Pattaya has a plethora of venues for evening dining, but
a veritable paucity of places for lunch. While I was searching for somewhere
different for lunch the Montien Hotel’s bubbly PR lady, Pornpimon Geybui
suggested their Marco Polo Restaurant’s Dim Sum.
had been some time since we last dined at the Marco Polo, and the interior
has had a total refit, with new carpets, wall cladding and a brightly lit
ceiling. The lovely serving ladies have also been given new uniforms, and
the welcoming smiles as we entered brightened up what was an overcast and
rainy day outside. Suffice to say, the restaurant has a bright new
‘feel’ to it as well.
We were joined for lunch by the Chinese chef, Khajorn, on
hand to explain any intricacies of the cuisine. As soon as we were seated,
hot towels were brought and my first cup of Chinese tea ceremoniously poured
by our attentive waitress.
Dim Sum menu is a photographic one with all the items between B. 50-70.
There are 24 choices in this menu, and each serve has enough for two people
sharing in Asian fashion. Description of each one is in Thai and English, so
everyone was appraised of what was sitting there!
Although we had come expressly for the Dim Sum, food and
beverage manager Chamnan Kucharoen insisted that we should also have a
couple of items from the a la carte menu, as these are always available as
Choices having been left to the ‘experts’, the
serving staff began to load the carousel in the middle of our table with
small containers of chilli vinegar, Chinese vinegar, chilli sauce, mustard,
plum sauce and a Schezuan sauce.
We began with the Marco Polo spring rolls Hong Kong
style. These are not the usual ‘done to a crisp’ deep-fried items you
meet everywhere, suitable for breaking teeth, but a beautifully softly
textured prawn spring roll. I was prepared to stop there, they were just so
However, Dim Sum we had come for and Dim Sum we were
going to try. The notable part here was that each individual item had its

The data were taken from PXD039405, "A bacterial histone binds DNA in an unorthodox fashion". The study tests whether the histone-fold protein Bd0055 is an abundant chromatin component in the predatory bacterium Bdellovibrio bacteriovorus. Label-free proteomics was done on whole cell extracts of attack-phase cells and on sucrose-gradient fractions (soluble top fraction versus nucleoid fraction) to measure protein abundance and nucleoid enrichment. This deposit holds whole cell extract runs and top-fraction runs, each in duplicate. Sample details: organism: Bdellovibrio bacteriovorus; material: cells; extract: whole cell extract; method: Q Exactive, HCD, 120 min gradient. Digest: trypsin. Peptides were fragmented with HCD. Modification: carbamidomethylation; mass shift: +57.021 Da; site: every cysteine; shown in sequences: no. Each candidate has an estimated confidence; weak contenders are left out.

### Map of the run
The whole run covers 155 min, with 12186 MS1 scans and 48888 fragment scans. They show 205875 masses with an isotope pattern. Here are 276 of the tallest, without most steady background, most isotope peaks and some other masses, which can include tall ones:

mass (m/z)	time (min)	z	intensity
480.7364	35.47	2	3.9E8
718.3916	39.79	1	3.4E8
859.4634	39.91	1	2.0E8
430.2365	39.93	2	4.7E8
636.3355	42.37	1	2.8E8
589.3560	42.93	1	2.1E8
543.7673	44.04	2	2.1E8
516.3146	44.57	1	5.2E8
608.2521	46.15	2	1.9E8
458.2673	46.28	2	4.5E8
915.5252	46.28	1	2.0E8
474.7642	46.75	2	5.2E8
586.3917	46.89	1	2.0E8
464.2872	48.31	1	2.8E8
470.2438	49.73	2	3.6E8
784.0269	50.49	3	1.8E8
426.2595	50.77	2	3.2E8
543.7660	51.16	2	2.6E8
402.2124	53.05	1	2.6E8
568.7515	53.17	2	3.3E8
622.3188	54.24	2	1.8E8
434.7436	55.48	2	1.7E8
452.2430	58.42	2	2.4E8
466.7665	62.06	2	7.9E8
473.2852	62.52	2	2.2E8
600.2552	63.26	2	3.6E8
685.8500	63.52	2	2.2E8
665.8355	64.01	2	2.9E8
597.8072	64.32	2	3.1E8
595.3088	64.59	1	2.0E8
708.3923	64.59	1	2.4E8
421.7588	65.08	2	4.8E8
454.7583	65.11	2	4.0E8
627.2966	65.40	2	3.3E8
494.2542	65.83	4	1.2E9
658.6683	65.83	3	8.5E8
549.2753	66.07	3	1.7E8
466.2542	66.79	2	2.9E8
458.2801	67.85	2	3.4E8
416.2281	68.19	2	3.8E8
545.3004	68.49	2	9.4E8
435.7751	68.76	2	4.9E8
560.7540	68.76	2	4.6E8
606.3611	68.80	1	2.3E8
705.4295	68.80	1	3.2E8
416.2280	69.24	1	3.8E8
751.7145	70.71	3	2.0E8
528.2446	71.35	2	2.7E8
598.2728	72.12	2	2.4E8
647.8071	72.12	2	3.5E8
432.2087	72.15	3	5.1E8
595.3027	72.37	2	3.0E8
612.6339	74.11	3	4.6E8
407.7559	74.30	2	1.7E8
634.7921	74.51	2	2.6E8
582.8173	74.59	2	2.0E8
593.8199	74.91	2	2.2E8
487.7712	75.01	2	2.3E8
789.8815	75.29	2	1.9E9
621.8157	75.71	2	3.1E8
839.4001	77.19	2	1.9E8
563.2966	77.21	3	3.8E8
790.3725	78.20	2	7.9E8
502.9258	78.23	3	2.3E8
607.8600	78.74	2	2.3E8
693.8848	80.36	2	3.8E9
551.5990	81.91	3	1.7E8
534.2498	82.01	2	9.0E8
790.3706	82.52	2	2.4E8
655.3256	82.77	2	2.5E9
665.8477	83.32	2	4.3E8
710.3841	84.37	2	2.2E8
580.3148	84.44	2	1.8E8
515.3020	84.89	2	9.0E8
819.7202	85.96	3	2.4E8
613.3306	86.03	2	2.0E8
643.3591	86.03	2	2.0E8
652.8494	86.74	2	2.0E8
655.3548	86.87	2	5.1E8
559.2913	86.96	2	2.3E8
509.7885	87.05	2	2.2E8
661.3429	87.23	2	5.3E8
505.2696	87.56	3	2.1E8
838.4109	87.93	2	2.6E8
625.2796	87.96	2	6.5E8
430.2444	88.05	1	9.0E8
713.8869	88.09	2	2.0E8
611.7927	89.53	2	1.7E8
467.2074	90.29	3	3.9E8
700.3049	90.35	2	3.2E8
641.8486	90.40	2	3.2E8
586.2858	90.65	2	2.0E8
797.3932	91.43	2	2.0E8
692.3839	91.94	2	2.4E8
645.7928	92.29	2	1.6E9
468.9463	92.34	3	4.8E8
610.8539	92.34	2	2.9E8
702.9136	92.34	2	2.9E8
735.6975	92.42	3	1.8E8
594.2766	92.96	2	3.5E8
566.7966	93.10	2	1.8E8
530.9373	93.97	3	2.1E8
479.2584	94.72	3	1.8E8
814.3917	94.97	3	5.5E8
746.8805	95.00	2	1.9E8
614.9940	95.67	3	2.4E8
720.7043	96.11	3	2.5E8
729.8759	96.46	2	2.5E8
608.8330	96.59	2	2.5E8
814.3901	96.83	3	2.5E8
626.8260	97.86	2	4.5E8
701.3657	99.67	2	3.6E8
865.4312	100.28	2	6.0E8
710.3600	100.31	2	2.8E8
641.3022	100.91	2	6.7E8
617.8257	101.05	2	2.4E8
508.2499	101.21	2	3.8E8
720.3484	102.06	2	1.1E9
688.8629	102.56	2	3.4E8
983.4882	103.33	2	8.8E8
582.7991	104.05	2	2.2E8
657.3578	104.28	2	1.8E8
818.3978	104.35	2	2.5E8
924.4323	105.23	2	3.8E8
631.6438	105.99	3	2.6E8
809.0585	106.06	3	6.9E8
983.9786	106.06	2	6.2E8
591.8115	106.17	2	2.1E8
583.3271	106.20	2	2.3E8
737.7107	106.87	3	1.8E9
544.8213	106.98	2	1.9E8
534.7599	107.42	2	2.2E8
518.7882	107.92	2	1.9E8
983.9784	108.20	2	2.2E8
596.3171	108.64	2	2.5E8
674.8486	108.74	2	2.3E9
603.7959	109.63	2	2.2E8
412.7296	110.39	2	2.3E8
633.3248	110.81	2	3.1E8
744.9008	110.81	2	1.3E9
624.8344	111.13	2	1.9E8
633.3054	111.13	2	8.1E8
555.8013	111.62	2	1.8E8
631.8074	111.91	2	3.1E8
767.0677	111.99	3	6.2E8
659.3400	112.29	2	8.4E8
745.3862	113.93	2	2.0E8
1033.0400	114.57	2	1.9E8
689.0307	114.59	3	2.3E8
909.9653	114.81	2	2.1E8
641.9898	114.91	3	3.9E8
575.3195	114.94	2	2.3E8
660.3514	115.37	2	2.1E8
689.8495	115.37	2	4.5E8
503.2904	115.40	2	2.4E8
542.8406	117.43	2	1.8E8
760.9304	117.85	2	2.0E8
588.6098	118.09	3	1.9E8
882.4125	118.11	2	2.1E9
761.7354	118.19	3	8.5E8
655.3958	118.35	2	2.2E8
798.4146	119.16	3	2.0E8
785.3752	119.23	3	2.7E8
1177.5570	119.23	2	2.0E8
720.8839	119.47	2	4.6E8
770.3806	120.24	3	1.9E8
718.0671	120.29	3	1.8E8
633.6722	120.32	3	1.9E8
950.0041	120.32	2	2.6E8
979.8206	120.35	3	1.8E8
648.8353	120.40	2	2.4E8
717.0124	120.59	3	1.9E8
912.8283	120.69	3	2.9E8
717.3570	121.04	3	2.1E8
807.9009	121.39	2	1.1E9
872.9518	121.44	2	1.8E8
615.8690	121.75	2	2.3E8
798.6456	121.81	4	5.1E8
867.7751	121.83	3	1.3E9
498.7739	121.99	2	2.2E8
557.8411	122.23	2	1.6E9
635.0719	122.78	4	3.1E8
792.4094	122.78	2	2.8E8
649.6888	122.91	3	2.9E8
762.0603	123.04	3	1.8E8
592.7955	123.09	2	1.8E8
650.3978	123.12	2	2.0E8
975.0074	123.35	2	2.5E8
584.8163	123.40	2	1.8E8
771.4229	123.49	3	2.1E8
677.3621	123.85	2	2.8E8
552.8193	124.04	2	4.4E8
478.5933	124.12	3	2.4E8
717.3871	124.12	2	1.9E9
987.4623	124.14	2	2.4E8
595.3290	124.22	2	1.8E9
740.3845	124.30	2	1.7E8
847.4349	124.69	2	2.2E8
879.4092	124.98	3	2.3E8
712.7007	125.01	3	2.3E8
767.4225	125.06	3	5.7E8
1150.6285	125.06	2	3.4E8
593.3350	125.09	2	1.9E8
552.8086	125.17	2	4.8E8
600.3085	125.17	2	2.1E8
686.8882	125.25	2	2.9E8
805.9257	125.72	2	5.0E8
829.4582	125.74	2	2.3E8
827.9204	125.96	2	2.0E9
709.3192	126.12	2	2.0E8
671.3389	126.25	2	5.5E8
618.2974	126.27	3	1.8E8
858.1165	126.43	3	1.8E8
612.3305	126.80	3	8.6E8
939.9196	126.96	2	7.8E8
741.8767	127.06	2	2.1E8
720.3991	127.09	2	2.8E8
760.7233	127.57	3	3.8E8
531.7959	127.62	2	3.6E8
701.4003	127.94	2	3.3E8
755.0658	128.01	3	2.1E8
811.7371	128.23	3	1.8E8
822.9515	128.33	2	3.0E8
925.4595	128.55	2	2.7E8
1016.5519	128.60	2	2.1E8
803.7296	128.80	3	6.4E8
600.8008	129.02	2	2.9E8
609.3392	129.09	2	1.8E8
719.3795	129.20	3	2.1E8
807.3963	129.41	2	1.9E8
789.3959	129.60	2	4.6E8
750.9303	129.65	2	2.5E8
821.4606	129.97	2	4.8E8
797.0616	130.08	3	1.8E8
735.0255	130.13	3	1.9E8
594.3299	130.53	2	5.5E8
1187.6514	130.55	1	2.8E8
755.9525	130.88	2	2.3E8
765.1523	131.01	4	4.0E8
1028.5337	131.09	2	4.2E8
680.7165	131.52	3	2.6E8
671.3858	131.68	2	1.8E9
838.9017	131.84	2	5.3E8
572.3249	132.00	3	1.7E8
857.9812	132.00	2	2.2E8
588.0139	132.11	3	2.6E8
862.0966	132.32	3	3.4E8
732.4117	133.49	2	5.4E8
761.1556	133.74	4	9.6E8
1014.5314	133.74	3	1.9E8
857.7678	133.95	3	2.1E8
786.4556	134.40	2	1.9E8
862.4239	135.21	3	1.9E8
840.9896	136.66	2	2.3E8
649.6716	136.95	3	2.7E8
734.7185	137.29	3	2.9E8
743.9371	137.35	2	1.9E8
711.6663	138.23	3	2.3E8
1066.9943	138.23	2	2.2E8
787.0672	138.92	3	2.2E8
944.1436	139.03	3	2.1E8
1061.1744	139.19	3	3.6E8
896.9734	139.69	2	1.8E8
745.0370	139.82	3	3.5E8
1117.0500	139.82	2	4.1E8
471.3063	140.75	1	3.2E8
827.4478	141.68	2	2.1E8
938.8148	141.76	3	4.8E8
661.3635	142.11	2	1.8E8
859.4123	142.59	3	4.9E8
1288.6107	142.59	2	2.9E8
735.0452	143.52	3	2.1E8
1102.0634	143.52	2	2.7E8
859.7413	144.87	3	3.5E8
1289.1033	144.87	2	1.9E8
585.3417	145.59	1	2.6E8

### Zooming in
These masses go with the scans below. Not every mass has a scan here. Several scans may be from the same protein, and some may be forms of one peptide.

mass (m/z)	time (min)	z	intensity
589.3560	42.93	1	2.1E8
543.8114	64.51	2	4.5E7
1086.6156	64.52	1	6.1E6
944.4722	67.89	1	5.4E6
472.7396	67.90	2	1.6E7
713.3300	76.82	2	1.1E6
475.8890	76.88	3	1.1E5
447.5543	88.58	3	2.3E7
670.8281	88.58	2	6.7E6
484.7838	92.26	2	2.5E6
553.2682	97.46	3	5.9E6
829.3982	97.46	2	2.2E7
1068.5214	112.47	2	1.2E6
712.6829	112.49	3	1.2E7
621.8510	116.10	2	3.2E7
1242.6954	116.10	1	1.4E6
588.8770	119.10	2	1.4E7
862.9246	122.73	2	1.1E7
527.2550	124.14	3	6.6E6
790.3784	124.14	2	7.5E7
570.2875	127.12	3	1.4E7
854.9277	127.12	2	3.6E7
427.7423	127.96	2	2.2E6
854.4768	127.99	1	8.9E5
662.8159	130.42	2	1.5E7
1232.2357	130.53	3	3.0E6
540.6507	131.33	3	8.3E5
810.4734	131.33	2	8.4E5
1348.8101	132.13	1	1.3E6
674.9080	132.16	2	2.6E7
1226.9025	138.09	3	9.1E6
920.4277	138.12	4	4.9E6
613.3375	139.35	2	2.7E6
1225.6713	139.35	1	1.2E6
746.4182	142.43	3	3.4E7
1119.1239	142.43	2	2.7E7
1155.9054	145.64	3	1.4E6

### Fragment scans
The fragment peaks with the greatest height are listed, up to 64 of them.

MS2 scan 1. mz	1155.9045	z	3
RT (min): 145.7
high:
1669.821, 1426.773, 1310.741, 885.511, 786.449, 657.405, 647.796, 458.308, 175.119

own taste/texture and flavour. The steamed crab leg with curry sauce was
particularly good, with very plump and succulent crab, though the steamed
fish with sauce and the steamed prawns were equally as good.
And so to the Marco Polo’s almost signature dish - the
Peking Duck. I have to admit I am a sucker for this dish, loving the
‘theatre’ that goes with it. I have always said that food should be fun
as well as sustenance. Chef Khajorn told me that one Peking duck offers 22
pieces of the roasted skin, enough duck soup for four people and another
duck meat dish as well. A complete meal for four for B. 1,200, making it a
relatively inexpensive item on a ‘per head’ basis in an up-market
facility such as the Marco Polo. I must say that I really enjoyed the spicy
minced duck meat with lettuce wrapping too!
At the end of lunch, the serving staff ignored the sauce
spots I had left on the previously spotlessly white starched tablecloth, and
smoothed a mini-cloth down in front of me, and then coffee and a fortune
cookie. Needless to say, it was a ‘good fortune’ cookie, but if it had
said “You will come back again” it would have been correct.
There can be no getting away from the fact that the
Montien’s Marco Polo Restaurant has maintained the very high standards
that it has shown in the past. The make-over of the venue just adds to the
enjoyment of a meal there, and the Dining Out Team was more than impressed
with the food and the facilities. The restaurant continues to be one of the
best Chinese restaurants in Pattaya, but yet not the most expensive. Very
Marco Polo Chinese Restaurant, Montien Hotel, Pattaya 2nd Road, (100
metres up from the Central Pattaya Road intersection), telephone 038 428
155. Secure parking in the hotel grounds. Dim Sum lunch 11 a.m. till 2 p.m.,
open every day.